by Sonya Ninova

Bulgarians find current life unbearable and prefer GERB, but are becoming more open towards minorities

According to a public opinion survey on conducted by the Open Society Institute-Sofia, in May 2012, more than half of the Bulgarians consider the present conditions in the country "unbearable." A mere six percent say they feel satisfied. The pessimists who think the situation has deteriorated make up 13 percent, a decrease of 2 percent compared to 2011. This, however, does spell more happiness, but can be explained with the fact that a higher 32 percent of those interviewed say that in 2012 things are as bad as they were the previous year. Most content are citizens between 31 and 45 years who live in big cities, as well as those on a high income.

Respondents who say that they will vote for the ruling GERB party in the next election appear to be more positive about the future than those who support other parties. They approve of the policies of the government and see them as beneficial to their social and economic life. Supporters of the opposition BSP, or Bulgarian Socialist Party, and the DPS, or Movement for Freedom and Rights, on the other hand, are the most negative and are least happy with Boyko Borisov.

The majority of the interviewees point to the health system, the job market, economic growth and monthly incomes as areas in urgent need of improvement. Their satisfaction is higher with the reforms in infrastructure, public order and transport.

The next general election is in 2013, but if it were in May 2012, GERB would still come out on top. The ruling party gets 41.8 percent of those who go to the ballot, according to the survey, while the BSP receives 31.6 percent and the DPS 5 percent. The third-largest party that would make it into parliament is Bulgaria for the Citizens, a newly-formed project of the former European commissioner Meglena Kuneva. It would get 10 percent. "The support for nationalist parties has decreased significantly," Marin Lesenski, a policy analyst of the European Policies Initiative at the OSI-Sofia, comments: "A few years ago Ataka was quite influential, but the 2012 survey shows that only 1.2% of the population were willing to vote for it, compared to 5.5 percent in 2008," he says.

A little over one third of those interviewed said that they had not been affected by the global economic crisis at all. The other two thirds point to low wages and unemployment as their gravest problems. These have been the worst results of the crisis. In May 2012, the average monthly household income per capita was 407 leva, a little over 200 euros, with the poverty line estimated to be at 200 leva, or 102 euros per month. That means that 19.5 percent of all households in Bulgaria are poor.

Bulgarians continue to be largely sceptical of some of the country's principle institutions. Only 12 percent and 14 percent trust the judiciary and parliament, respectively. Compared to 2011, the attitude towards GERB remains practically the same, with almost every fourth respondent answering that the current government has failed to reform any sphere of their life. Faith in President Rosen Plevneliev, however, appears to be growing, perhaps due to the fact that he only took up the post at the beginning of 2012. European institutions enjoy traditionally high levels of trust, although this shows a tendency to decrease. Over the last year, the number of those who believe in neither Bulgarian nor European institutions has risen.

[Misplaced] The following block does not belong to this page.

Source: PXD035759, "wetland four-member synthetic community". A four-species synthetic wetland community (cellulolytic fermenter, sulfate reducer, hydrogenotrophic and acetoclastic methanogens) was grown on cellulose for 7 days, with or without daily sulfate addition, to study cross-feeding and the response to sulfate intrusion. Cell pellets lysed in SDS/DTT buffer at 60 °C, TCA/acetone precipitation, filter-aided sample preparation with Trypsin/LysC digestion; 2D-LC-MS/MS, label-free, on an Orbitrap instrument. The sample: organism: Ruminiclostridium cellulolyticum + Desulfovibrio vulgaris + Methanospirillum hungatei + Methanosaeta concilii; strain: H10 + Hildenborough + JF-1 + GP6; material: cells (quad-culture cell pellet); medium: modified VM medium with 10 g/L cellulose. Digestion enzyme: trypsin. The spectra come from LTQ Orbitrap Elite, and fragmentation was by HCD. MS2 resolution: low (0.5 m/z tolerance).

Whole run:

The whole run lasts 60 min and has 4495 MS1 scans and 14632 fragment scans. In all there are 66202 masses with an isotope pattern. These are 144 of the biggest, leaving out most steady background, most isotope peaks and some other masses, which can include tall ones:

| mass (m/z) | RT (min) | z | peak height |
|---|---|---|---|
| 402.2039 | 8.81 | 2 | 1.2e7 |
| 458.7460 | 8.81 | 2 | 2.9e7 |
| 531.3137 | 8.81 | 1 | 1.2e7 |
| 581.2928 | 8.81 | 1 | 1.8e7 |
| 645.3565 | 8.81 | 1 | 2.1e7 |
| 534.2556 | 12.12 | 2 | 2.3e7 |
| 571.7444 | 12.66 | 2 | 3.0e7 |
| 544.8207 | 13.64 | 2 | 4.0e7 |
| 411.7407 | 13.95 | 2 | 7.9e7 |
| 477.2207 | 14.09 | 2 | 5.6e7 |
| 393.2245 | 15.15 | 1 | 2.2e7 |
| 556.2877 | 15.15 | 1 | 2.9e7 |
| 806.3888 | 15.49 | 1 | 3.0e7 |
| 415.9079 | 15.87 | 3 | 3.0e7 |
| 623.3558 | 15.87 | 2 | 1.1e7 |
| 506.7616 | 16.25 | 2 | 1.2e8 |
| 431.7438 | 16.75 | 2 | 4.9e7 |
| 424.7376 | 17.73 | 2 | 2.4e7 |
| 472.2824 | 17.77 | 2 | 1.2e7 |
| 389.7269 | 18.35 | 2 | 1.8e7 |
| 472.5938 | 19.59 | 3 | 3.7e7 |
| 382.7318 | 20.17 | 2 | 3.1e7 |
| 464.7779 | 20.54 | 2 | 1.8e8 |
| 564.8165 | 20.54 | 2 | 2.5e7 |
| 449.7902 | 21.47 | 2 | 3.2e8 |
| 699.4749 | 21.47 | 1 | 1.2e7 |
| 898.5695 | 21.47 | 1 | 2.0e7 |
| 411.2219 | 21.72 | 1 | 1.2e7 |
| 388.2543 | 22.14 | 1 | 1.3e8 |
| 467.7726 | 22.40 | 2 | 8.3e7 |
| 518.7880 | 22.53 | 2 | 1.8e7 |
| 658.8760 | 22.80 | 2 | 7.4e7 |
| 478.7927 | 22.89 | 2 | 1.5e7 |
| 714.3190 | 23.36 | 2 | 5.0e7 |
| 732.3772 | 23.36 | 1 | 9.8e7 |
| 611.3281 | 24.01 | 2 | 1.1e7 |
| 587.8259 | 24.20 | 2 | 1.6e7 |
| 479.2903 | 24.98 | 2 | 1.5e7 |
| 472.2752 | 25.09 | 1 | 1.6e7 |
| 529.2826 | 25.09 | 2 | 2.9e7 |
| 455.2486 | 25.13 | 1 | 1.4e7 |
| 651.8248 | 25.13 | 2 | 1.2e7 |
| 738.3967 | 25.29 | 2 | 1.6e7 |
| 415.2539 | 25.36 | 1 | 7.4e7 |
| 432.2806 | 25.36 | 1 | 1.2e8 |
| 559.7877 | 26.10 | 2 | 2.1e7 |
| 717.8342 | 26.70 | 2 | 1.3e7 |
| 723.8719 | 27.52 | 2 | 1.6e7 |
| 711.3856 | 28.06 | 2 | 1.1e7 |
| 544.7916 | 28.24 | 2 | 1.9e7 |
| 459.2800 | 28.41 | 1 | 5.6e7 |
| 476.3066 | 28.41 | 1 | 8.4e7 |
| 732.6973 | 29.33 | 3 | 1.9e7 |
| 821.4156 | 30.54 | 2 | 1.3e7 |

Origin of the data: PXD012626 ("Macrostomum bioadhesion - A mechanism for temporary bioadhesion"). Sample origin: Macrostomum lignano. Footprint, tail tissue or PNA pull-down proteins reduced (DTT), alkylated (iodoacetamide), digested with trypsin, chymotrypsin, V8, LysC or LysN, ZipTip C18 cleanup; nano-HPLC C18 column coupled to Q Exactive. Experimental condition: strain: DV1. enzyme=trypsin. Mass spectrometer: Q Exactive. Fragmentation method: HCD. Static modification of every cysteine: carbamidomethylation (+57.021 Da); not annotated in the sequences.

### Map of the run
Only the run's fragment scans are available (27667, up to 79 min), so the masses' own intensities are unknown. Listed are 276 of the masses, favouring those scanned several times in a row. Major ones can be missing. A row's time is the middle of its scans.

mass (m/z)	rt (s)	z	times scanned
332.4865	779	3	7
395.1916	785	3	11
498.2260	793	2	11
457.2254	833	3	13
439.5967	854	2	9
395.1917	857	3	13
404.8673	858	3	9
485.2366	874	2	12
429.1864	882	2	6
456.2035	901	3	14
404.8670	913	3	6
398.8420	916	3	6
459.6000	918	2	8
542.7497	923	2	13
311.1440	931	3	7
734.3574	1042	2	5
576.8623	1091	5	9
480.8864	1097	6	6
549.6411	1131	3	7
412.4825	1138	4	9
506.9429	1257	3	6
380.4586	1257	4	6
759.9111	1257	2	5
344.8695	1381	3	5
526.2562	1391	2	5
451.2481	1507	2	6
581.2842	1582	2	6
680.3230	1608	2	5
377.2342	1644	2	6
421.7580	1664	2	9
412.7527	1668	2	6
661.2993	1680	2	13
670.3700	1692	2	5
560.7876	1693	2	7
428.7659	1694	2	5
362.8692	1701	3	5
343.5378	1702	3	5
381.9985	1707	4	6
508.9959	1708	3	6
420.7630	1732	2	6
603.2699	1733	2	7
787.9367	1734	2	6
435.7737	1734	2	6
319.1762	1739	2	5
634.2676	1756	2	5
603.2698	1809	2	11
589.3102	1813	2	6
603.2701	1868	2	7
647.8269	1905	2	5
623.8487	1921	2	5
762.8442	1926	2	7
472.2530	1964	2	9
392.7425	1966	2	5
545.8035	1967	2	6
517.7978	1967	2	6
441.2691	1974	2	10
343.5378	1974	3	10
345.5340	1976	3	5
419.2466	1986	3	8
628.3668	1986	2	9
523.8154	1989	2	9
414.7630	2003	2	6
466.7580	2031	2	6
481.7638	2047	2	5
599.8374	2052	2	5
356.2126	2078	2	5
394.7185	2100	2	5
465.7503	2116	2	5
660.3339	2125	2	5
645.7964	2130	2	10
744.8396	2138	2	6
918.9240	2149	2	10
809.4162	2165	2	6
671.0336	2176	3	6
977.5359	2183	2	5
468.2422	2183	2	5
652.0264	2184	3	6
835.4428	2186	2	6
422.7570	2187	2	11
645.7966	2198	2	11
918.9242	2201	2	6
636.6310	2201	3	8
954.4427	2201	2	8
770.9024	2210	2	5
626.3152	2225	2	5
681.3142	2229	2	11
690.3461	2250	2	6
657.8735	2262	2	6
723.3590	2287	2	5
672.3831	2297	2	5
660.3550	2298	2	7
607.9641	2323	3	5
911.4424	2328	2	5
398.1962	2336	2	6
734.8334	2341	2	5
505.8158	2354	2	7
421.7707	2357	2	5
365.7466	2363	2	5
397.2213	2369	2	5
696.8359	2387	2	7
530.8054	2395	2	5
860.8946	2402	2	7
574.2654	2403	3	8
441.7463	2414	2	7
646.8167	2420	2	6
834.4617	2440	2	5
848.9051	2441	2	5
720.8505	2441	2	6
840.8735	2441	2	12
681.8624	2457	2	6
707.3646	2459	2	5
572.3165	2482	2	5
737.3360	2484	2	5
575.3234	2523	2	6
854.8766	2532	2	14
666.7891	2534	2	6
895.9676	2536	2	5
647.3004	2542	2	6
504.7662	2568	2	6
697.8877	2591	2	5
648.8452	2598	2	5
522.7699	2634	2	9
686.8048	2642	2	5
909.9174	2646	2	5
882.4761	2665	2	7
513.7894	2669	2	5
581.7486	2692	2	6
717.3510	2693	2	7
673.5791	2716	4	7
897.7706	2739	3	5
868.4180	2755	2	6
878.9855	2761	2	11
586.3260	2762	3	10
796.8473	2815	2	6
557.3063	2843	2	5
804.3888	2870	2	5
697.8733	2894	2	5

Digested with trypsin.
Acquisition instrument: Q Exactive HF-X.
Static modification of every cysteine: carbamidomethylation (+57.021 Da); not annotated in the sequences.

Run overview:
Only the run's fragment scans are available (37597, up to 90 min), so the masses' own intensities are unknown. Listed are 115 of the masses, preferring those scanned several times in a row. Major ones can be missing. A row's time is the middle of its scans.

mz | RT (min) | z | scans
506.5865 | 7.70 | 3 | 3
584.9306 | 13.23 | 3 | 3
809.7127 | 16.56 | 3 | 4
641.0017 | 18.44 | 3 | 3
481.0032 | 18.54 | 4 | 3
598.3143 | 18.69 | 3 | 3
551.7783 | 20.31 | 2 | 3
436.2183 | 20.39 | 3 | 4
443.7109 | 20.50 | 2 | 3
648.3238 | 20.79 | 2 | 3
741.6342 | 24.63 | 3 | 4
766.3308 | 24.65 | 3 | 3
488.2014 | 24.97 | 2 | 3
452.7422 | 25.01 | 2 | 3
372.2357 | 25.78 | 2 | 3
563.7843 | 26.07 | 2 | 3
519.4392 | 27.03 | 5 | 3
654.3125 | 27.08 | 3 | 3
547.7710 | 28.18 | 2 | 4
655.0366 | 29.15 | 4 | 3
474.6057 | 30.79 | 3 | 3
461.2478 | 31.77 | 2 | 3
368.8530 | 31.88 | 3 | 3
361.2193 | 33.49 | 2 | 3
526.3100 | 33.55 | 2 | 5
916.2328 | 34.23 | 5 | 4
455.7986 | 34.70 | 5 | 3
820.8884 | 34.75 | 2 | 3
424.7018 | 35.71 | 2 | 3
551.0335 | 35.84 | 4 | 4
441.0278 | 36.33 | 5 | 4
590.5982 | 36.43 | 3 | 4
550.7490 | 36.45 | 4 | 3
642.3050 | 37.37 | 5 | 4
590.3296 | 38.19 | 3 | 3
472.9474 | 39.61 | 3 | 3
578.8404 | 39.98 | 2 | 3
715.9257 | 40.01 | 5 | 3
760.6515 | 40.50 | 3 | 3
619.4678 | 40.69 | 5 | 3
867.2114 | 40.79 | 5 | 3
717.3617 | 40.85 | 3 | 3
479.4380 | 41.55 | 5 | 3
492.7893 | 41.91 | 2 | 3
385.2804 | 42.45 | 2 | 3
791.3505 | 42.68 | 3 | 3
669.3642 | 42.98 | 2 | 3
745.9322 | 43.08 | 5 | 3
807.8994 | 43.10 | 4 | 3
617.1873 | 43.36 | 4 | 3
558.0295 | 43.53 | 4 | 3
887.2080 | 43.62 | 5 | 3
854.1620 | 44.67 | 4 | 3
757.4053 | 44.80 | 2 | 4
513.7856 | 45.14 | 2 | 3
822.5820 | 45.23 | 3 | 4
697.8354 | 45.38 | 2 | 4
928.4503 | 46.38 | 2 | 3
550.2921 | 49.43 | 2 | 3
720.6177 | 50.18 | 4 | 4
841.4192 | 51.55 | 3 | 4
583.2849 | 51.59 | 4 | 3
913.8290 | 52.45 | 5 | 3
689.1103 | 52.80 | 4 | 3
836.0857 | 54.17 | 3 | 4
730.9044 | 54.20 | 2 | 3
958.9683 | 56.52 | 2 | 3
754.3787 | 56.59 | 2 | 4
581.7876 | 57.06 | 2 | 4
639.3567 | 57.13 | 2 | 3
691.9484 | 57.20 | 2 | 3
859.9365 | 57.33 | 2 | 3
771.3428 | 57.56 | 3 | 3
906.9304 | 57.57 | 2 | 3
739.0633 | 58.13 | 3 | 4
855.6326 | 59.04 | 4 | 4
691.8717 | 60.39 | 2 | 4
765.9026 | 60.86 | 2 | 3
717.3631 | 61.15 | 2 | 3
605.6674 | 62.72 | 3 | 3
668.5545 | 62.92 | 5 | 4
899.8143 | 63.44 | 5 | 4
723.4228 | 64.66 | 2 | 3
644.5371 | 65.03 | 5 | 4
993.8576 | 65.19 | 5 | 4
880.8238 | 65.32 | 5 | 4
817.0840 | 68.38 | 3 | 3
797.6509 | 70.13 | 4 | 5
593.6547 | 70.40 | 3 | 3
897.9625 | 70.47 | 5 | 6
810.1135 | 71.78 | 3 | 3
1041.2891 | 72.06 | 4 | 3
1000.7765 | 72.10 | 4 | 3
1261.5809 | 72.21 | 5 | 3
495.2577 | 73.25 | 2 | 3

An encouraging and perhaps somewhat surprising finding of the survey is that Bulgarians are gradually becoming more tolerant towards the country's ethnic minorities. More people say that they do not mind working alongside or having neighbours who belong to a minority group, including Gypsies. Gypsies, however, are still the least liked of all minorities. When asked to choose between working for an Arab, Chinese, Roma or Turk superior, only 31 percent of Bulgarians would accept a Gypsy boss. Turks are at the other end of the scale, as 46 percent of Bulgarians would work for a Turkish superior. The levels of tolerance have also risen compared to previous years, and Gypsy colleagues are accepted by 44 percent of the respondents and Turks by 62 percent. In 2008, the numbers were respectively 29 and 38 percent.

"This change of attitude could be due to a range of factors. One of the first reasons that comes to mind is the impact of Turkish soap operas being shown on Bulgarian TV," Lessenski says. "Still, if that was the only force at play, people would have been more tolerant specifically towards the Turkish minority, and the survey clearly shows that that is not the case. It is a lot more encompassing, ethnic tolerance is increasing as a whole. Bulgaria's accession to the EU is of great importance, too. It is called peer pressure – when members of the union pride themselves on honouring tolerance, Bulgarians cannot just continue to be xenophobes," Lessenski adds.

Bulgarians, however, remain widely disapproving of mixed marriages. Only 11.6 percent say they would marry or let their children marry a Roma. Turks are again the most liked; 20 percent of Bulgarians would allow a Turk into the family. "Bulgarians have made progress, but prejudice and xenophobic acts are still evident. Social gaps remain wide and Bulgarians still have a long way to go," Lessenski says. Young people between 18 and 30 years of age are the most accepting and, unless some unforeseen event overturns the current tendency, Bulgarians are expected to become even more tolerant in the future.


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